Burmese democracy leader Aung San Suu Kyi has left Rangoon to visit her party headquarters in the politically sensitive Shan state. Her trip coincides with a visit from a key U.N. envoy who is trying to re-ignite stalled talks between the ruling military junta and the opposition.
National League for Democracy spokesman U Lwin says the trip will take several days as Aung San Suu Kyi will meet with her supporters along the way. This is the NLD leader's fourth trip outside the capital since being released from 19 months of house arrest in May.
Analysts say this trip in particular will test the political waters. Aung San Suu Kyi will be visiting Shan State, where human rights groups say the military government has committed major abuses, including raping Shan women as a weapon of war.
Spokesman U Lwin says Aung San Suu Kyi will travel throughout the Shan region, which is enmeshed in a brutal conflict between ethnic separatists and the government.
The trip is crucial, said Sunai Phasuk from Asia Forum. "I think this is a very necessary move for Aung San Suu Kyi and the Burma political party to reach out to the area of the ethnic minorities, especially groups that [are] perhaps in the worse case of military and political suppression which is the Shan State."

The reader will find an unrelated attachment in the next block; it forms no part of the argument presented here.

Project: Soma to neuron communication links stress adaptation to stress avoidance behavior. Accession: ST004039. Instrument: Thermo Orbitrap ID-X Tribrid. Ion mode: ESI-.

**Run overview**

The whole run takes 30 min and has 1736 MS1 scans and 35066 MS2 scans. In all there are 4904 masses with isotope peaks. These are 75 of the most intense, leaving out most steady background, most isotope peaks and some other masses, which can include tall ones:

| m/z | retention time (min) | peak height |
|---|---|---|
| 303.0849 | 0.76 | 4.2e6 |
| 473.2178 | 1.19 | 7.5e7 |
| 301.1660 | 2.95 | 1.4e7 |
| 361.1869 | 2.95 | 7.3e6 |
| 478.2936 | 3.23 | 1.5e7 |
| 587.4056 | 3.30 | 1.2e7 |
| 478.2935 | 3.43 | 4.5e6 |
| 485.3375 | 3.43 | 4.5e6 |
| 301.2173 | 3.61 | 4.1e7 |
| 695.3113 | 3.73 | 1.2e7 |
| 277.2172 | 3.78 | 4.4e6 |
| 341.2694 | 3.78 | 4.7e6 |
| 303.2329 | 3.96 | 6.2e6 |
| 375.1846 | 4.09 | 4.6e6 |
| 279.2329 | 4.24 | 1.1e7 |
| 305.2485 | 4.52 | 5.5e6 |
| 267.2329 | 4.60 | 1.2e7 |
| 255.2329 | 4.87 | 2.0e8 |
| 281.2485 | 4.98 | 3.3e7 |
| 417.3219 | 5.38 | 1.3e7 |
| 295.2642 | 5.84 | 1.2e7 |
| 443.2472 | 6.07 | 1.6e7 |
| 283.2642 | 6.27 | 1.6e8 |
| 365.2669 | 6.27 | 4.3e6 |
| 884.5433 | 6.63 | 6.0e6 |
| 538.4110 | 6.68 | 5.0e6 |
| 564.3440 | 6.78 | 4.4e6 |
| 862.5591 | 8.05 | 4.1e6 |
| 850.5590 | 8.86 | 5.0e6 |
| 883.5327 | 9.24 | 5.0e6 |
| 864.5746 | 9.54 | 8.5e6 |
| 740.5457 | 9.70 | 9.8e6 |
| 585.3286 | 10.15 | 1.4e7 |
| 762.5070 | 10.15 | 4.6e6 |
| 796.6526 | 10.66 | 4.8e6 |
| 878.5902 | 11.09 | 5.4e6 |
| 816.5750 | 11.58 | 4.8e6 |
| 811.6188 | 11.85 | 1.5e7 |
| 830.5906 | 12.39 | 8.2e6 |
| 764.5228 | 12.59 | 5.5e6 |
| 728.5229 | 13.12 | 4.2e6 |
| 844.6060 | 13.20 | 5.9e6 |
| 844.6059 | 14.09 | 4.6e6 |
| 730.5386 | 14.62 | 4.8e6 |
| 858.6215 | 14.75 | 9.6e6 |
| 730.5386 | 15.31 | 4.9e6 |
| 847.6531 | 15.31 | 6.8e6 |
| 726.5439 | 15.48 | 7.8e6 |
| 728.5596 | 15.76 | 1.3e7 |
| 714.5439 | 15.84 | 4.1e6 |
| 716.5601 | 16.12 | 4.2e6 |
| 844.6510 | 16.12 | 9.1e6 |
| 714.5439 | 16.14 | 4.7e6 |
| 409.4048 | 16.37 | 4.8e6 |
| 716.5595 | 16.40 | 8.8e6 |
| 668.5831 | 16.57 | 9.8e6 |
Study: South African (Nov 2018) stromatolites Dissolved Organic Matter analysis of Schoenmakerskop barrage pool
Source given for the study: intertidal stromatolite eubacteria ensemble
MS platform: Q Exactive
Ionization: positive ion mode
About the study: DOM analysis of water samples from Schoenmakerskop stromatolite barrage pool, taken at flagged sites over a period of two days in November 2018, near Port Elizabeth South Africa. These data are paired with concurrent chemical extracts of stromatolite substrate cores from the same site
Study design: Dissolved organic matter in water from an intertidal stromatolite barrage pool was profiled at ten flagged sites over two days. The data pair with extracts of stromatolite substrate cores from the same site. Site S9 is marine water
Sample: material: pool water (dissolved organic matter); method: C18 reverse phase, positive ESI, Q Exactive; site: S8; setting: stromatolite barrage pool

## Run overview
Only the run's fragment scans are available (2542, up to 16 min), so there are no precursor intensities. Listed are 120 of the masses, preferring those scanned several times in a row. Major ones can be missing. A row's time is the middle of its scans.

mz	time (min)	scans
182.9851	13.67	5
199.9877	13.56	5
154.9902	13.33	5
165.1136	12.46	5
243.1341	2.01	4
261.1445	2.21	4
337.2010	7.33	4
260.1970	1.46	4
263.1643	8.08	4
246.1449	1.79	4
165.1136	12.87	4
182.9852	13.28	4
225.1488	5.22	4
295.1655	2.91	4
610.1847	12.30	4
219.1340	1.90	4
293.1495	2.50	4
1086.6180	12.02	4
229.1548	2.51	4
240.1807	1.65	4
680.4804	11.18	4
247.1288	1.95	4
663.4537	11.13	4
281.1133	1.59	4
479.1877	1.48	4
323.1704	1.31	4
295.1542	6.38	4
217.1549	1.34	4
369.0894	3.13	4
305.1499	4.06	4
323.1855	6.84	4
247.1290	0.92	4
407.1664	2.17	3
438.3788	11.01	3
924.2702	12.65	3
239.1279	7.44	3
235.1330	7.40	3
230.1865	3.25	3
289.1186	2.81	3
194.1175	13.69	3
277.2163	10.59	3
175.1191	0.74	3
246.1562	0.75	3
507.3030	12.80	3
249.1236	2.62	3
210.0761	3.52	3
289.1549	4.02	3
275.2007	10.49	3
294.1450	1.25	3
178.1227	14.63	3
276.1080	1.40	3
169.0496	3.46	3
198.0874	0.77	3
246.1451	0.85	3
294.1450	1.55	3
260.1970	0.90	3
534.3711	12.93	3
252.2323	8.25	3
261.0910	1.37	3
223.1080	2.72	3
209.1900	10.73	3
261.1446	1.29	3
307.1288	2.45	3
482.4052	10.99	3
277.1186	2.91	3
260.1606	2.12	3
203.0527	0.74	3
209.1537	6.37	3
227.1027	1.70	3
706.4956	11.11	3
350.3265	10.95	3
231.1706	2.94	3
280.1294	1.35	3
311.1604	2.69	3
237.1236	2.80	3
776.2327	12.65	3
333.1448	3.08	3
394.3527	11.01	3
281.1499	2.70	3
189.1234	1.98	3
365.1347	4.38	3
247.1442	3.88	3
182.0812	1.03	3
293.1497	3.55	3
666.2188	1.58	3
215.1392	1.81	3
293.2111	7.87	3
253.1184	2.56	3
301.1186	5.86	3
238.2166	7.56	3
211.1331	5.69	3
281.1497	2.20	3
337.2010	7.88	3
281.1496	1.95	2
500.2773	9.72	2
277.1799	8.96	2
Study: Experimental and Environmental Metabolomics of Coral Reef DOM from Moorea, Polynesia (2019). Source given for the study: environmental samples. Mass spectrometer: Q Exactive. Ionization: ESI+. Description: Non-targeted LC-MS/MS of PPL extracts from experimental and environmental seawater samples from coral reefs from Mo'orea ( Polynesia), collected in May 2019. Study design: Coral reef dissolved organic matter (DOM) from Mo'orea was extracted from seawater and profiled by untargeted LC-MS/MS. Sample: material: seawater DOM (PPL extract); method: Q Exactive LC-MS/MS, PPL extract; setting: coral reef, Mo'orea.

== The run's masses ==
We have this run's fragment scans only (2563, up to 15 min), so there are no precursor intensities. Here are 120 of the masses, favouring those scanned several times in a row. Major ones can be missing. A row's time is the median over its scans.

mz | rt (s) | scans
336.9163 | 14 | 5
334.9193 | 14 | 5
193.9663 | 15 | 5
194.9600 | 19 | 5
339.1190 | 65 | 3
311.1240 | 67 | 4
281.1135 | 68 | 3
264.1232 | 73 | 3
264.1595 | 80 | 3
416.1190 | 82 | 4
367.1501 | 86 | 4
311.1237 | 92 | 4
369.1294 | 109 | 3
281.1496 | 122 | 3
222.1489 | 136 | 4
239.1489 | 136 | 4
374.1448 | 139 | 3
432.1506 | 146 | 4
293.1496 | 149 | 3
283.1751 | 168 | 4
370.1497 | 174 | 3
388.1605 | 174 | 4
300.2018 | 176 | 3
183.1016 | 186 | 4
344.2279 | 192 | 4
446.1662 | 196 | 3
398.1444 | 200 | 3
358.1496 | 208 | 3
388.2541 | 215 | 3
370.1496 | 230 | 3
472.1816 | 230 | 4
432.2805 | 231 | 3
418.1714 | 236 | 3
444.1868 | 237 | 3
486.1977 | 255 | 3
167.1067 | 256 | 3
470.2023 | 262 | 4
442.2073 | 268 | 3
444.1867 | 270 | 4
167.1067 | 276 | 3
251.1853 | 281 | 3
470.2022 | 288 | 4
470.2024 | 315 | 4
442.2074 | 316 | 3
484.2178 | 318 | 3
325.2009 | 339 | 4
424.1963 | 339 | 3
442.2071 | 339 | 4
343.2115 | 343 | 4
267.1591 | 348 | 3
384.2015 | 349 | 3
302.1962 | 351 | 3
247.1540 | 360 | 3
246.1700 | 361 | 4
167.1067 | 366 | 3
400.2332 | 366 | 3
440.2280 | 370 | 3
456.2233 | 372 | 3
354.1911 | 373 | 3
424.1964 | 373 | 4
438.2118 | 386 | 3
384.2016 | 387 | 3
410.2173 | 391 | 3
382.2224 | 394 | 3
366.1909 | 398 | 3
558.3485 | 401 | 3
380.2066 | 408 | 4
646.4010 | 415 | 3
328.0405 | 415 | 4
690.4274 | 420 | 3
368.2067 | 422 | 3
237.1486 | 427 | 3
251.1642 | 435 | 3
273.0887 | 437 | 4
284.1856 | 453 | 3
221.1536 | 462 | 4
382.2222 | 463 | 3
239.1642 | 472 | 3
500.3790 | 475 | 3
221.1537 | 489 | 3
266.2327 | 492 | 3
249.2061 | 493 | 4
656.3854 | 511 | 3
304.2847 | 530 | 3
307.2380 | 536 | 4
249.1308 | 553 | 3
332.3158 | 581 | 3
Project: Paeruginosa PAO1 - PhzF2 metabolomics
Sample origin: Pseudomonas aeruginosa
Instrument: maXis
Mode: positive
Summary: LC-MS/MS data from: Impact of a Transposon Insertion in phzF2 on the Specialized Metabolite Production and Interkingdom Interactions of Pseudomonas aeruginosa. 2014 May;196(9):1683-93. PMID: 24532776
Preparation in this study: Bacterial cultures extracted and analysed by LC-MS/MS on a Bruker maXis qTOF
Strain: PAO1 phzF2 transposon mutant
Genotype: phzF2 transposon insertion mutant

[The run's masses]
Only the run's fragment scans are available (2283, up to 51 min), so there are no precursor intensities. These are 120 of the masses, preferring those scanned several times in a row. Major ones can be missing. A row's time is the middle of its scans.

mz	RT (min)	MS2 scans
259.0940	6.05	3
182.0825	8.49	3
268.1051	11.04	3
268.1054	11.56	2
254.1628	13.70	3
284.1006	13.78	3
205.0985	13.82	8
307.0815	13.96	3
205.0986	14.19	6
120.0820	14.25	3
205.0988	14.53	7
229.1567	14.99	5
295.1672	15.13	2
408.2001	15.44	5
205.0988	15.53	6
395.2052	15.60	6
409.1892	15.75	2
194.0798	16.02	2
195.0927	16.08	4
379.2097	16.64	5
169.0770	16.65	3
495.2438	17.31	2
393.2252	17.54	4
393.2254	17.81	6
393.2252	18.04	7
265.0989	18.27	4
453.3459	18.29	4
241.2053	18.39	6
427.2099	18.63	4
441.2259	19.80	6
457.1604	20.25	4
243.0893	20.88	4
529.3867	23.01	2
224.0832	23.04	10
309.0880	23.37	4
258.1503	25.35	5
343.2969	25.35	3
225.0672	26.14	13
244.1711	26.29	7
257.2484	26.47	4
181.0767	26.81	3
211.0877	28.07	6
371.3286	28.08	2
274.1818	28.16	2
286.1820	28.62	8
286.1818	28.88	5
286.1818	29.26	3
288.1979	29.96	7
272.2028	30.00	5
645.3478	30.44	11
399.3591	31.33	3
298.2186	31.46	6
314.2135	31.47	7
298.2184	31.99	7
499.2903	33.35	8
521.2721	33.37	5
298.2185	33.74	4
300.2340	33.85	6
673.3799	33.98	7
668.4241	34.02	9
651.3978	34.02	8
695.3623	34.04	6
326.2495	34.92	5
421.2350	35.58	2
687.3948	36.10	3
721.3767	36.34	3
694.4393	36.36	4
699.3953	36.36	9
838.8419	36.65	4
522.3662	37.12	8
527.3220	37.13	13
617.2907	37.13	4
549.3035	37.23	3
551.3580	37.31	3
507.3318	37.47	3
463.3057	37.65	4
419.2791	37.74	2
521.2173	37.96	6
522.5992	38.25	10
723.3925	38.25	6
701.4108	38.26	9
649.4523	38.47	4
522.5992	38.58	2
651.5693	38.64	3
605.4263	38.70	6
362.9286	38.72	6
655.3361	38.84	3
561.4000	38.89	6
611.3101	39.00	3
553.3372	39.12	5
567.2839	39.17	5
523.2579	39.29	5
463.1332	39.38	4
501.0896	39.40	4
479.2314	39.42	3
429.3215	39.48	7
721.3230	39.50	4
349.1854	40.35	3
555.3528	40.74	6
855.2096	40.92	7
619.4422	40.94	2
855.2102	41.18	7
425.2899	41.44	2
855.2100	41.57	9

Aung San Suu Kyi's trip comes a day after she met with United Nations envoy Razali Ismail. U Lwin says the NLD urged the Malaysian diplomat to convince the government to renew stalled political talks.
Mr. Razali helped broker talks between the democracy leader and the government in October 2000, which raised hopes for political reforms.
Although the talks eventually led to Aung San Suu Kyi's release from house arrest and the release of some political prisoners, no further concessions have been made. Mr. Razali has threatened to quit his post unless this visit, his ninth, produces more results.
Sunai Phasuk thinks the timing is right for Aung San Suu Kyi's trip to the Shan State, because the government, called the SPDC, could not forbid the trip while Mr. Razali is in the country.
"So this is symbolic, and the SPDC couldn't say otherwise but let her go," he said. "Because if her trip to Shan State is stopped for whatever reason it will make SPDC look really, really bad, especially in the eyes of special [U.N.] envoy."
The military has ruled Burma for over 40 years. Although the NLD overwhelmingly won elections in 1990, it was never allowed to come to power.